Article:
Speaking of unexpectedness, I just finished reading the novel "Widow of the South" by Robert Hicks. Typically I am not an avid reader and I have never been interested in reading about the gory details of the Civil War. However, while we were vacationing in Tennessee a few weeks ago we took a wrong turn on our way to downtown Franklin and we stumbled upon the Carnton Plantation. A beautiful Antebellum plantation. I was curious to see the beautiful architecture and decorations inside, so we took a guided tour. This hour long tour changed me. It painted a picture of the Civil War that I have never before been able to imagine or grasp the details of.
This gorgeous home was the plantation of John and Carrie McGavock. They were very wealthy and on November 30, 1864 the bloodiest five hours of the Civil War were fought on their land and their lovely home became a field hospital where they performed amputations and procedures in an attempt to spare lives. The lady of the house, Carrie teamed up with two doctors. She cut up her fancy linens to make bandages, served food and drinks, and most importantly calmed the boys in a motherly fashion. Every room in her house was full of injured Confederate soldiers and there were nearly 9,500 Confederate and Union soldiers dead outside. The floors are still stained with blood today, 150 years later, which is incredibly heartbreaking to see.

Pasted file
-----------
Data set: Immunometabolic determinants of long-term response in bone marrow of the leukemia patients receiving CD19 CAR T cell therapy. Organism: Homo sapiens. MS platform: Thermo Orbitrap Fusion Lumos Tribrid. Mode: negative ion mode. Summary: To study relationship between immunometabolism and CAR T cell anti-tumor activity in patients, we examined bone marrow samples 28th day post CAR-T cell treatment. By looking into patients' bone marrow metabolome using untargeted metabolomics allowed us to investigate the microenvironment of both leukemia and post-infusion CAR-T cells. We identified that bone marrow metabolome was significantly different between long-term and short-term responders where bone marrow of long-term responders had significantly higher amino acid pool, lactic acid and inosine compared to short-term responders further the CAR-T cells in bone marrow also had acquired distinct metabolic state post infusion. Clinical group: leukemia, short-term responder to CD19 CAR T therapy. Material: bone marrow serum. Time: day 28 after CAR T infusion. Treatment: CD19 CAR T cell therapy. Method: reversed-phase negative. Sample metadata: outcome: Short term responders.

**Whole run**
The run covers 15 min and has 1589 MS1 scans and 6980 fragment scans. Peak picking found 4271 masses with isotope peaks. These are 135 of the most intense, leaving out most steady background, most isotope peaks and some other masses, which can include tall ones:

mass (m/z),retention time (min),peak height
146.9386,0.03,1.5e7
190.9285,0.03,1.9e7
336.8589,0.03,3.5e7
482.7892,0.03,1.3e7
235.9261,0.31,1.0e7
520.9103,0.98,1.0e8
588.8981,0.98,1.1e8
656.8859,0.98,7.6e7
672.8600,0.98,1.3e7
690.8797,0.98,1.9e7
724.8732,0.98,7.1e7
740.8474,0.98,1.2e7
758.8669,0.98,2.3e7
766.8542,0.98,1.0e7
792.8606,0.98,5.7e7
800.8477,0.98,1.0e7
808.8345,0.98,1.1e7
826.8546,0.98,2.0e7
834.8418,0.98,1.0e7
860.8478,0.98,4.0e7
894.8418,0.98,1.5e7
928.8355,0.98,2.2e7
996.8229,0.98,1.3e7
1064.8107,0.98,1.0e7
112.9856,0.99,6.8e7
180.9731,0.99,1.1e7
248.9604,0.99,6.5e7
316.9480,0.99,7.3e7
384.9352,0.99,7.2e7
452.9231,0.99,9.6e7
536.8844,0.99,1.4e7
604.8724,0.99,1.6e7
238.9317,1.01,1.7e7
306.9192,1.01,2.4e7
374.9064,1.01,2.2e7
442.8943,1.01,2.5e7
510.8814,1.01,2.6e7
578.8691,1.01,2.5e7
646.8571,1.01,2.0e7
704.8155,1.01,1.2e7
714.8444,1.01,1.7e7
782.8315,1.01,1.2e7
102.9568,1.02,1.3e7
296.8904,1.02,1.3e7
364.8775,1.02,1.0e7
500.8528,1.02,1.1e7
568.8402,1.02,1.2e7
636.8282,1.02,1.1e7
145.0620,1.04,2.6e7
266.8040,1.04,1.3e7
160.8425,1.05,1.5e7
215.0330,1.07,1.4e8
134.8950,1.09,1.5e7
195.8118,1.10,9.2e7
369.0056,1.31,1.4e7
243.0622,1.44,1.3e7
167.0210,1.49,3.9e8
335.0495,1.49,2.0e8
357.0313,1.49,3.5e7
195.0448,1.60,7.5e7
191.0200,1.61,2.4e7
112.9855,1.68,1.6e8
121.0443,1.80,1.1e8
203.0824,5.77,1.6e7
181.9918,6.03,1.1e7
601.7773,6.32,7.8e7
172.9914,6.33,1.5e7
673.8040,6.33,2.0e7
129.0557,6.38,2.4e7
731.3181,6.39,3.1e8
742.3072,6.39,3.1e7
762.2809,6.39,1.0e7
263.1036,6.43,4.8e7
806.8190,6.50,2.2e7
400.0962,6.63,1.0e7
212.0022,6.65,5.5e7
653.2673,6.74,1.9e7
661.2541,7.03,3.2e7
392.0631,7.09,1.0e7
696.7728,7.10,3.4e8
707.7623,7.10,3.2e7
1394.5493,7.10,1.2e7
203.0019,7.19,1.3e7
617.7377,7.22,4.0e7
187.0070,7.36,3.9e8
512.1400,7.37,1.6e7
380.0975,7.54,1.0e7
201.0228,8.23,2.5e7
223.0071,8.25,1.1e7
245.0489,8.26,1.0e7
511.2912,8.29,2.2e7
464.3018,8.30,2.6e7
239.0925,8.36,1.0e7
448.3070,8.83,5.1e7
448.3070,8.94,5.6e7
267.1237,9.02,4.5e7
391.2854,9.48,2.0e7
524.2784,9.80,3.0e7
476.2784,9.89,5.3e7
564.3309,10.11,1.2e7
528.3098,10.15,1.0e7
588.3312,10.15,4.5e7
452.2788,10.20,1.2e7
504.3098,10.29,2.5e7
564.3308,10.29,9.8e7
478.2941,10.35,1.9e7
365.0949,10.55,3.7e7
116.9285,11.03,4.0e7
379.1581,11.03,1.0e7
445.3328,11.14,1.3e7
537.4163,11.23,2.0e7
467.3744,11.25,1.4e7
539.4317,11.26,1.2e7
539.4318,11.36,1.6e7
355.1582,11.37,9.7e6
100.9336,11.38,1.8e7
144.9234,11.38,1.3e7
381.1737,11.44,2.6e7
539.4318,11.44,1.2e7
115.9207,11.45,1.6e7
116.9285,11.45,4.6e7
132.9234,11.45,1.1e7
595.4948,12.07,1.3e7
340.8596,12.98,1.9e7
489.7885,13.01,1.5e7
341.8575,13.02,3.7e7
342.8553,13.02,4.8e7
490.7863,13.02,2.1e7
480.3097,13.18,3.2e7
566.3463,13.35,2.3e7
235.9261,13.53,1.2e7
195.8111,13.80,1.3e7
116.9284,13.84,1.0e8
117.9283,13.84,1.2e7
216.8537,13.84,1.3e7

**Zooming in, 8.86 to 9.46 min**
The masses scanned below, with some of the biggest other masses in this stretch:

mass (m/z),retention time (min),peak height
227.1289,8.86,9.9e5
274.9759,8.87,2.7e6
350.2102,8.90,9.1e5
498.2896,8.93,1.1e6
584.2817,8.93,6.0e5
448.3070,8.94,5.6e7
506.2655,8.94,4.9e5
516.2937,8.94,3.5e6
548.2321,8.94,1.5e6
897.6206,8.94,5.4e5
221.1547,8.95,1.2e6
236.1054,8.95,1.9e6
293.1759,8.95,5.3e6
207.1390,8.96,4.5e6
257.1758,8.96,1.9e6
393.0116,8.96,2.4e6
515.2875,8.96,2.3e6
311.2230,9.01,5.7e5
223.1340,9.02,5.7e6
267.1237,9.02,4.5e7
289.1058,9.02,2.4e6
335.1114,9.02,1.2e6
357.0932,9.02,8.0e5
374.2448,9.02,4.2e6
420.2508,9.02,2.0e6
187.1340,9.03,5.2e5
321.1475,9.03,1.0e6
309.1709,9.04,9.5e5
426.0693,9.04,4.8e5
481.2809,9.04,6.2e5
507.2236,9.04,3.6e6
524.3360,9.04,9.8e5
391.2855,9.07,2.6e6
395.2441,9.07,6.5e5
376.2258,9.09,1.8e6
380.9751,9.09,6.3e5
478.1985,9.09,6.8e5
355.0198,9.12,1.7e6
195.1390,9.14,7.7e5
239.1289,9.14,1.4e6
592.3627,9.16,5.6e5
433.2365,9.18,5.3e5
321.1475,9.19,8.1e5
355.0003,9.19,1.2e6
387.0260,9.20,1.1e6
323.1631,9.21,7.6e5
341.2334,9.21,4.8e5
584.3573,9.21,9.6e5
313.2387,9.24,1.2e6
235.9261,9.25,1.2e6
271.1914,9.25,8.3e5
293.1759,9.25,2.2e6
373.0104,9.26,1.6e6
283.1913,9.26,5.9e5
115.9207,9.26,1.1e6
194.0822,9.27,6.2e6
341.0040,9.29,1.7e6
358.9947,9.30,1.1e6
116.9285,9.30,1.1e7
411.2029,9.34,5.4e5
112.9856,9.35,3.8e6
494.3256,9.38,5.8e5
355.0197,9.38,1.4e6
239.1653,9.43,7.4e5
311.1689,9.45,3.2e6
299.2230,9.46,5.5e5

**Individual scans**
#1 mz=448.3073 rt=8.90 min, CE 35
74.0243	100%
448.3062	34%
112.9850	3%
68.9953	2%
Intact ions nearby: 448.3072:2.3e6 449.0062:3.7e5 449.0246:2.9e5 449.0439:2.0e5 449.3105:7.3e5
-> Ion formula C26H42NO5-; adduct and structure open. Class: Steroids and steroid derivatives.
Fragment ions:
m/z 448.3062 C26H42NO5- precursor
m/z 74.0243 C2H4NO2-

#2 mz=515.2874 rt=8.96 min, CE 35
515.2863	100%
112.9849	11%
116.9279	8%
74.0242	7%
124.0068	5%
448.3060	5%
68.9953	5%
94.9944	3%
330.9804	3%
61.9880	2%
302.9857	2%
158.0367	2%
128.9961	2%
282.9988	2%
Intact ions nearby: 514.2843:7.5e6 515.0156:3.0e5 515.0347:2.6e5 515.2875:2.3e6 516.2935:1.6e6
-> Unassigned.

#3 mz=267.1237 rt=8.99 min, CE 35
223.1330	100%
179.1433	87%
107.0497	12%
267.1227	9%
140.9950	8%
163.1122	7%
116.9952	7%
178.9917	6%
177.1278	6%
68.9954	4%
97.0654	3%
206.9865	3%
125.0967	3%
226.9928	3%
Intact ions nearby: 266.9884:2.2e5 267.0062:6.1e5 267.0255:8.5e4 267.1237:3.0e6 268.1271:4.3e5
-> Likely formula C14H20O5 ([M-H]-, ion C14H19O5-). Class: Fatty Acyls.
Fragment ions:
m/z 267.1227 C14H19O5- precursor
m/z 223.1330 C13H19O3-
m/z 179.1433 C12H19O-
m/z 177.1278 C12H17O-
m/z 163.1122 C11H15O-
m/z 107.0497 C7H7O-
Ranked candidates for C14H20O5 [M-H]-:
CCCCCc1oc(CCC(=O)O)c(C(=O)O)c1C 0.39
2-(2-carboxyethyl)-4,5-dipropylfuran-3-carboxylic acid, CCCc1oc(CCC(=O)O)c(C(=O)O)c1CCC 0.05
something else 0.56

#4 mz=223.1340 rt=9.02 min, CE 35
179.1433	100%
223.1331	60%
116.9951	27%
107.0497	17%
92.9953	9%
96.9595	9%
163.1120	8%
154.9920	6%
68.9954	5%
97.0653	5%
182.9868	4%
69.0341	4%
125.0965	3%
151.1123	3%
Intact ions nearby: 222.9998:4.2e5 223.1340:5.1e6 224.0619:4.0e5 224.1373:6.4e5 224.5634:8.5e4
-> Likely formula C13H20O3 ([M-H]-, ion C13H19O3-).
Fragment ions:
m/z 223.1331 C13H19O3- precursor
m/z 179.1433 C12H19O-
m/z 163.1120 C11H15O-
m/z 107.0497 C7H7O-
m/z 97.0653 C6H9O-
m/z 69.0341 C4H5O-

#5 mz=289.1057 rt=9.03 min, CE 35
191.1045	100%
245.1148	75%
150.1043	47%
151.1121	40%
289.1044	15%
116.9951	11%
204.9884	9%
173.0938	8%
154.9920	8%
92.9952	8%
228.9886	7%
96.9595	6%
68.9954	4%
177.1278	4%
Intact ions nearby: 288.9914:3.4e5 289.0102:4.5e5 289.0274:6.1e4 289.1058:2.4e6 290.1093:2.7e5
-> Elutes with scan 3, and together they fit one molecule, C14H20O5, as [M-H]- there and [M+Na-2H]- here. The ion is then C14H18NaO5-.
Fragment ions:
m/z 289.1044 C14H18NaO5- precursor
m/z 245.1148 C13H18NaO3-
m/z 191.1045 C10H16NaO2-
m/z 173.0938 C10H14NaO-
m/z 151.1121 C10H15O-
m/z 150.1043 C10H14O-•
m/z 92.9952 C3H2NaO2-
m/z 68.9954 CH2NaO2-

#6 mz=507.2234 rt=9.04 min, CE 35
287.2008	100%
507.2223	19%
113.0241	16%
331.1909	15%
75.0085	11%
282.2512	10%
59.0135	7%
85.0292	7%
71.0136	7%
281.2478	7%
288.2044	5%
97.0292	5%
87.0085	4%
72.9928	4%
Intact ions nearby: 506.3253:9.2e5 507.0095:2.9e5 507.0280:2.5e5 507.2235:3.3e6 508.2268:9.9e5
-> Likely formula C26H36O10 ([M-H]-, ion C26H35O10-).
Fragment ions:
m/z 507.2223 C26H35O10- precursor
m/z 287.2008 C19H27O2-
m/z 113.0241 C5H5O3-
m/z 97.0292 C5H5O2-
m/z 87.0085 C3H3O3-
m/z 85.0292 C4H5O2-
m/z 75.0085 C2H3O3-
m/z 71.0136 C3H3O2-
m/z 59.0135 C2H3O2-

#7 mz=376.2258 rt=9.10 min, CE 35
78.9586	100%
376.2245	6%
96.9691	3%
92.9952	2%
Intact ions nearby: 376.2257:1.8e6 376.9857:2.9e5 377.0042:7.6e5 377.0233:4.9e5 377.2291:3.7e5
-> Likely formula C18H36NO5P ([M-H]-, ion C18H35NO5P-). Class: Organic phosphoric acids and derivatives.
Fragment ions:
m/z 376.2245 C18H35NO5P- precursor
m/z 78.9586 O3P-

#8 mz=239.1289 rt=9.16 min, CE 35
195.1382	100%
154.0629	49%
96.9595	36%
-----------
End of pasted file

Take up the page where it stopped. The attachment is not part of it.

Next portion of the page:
The McGavock's created a 2 acre cemetery on their land and buried 1,500 Confederate soldiers. Maintaining the cemetery and communicating with the families of the fallen boys became Carrie's lifelong philanthropy. Imagine if Carrie had "dodged the pothole" and told the General to lead his men elsewhere? This battle changed the lives of this family and everyone who was involved. For me, walking through this historic battlefield, cemetery, and home made it seem like 150 years was not so long ago. This was an eye opening and very real experience for me to see, hear, and read about the details of this Battle of Franklin.
In Michigan as we continue to dodge potholes and move forward through the final weeks of a record-breaking, brutally cold and snowy winter, I look forward to warm sunshine, Spring blossoms, and smoother roads. Tomorrow is never promised, but we must take comfort in the hope that we will navigate through the potholes being stronger on the other side. Carrie McGavock to me is a symbol of bravery and compassion even throughout her darkest days and I felt compelled to share her story of strength and courage with you.
For more information visit the Carnton Plantation website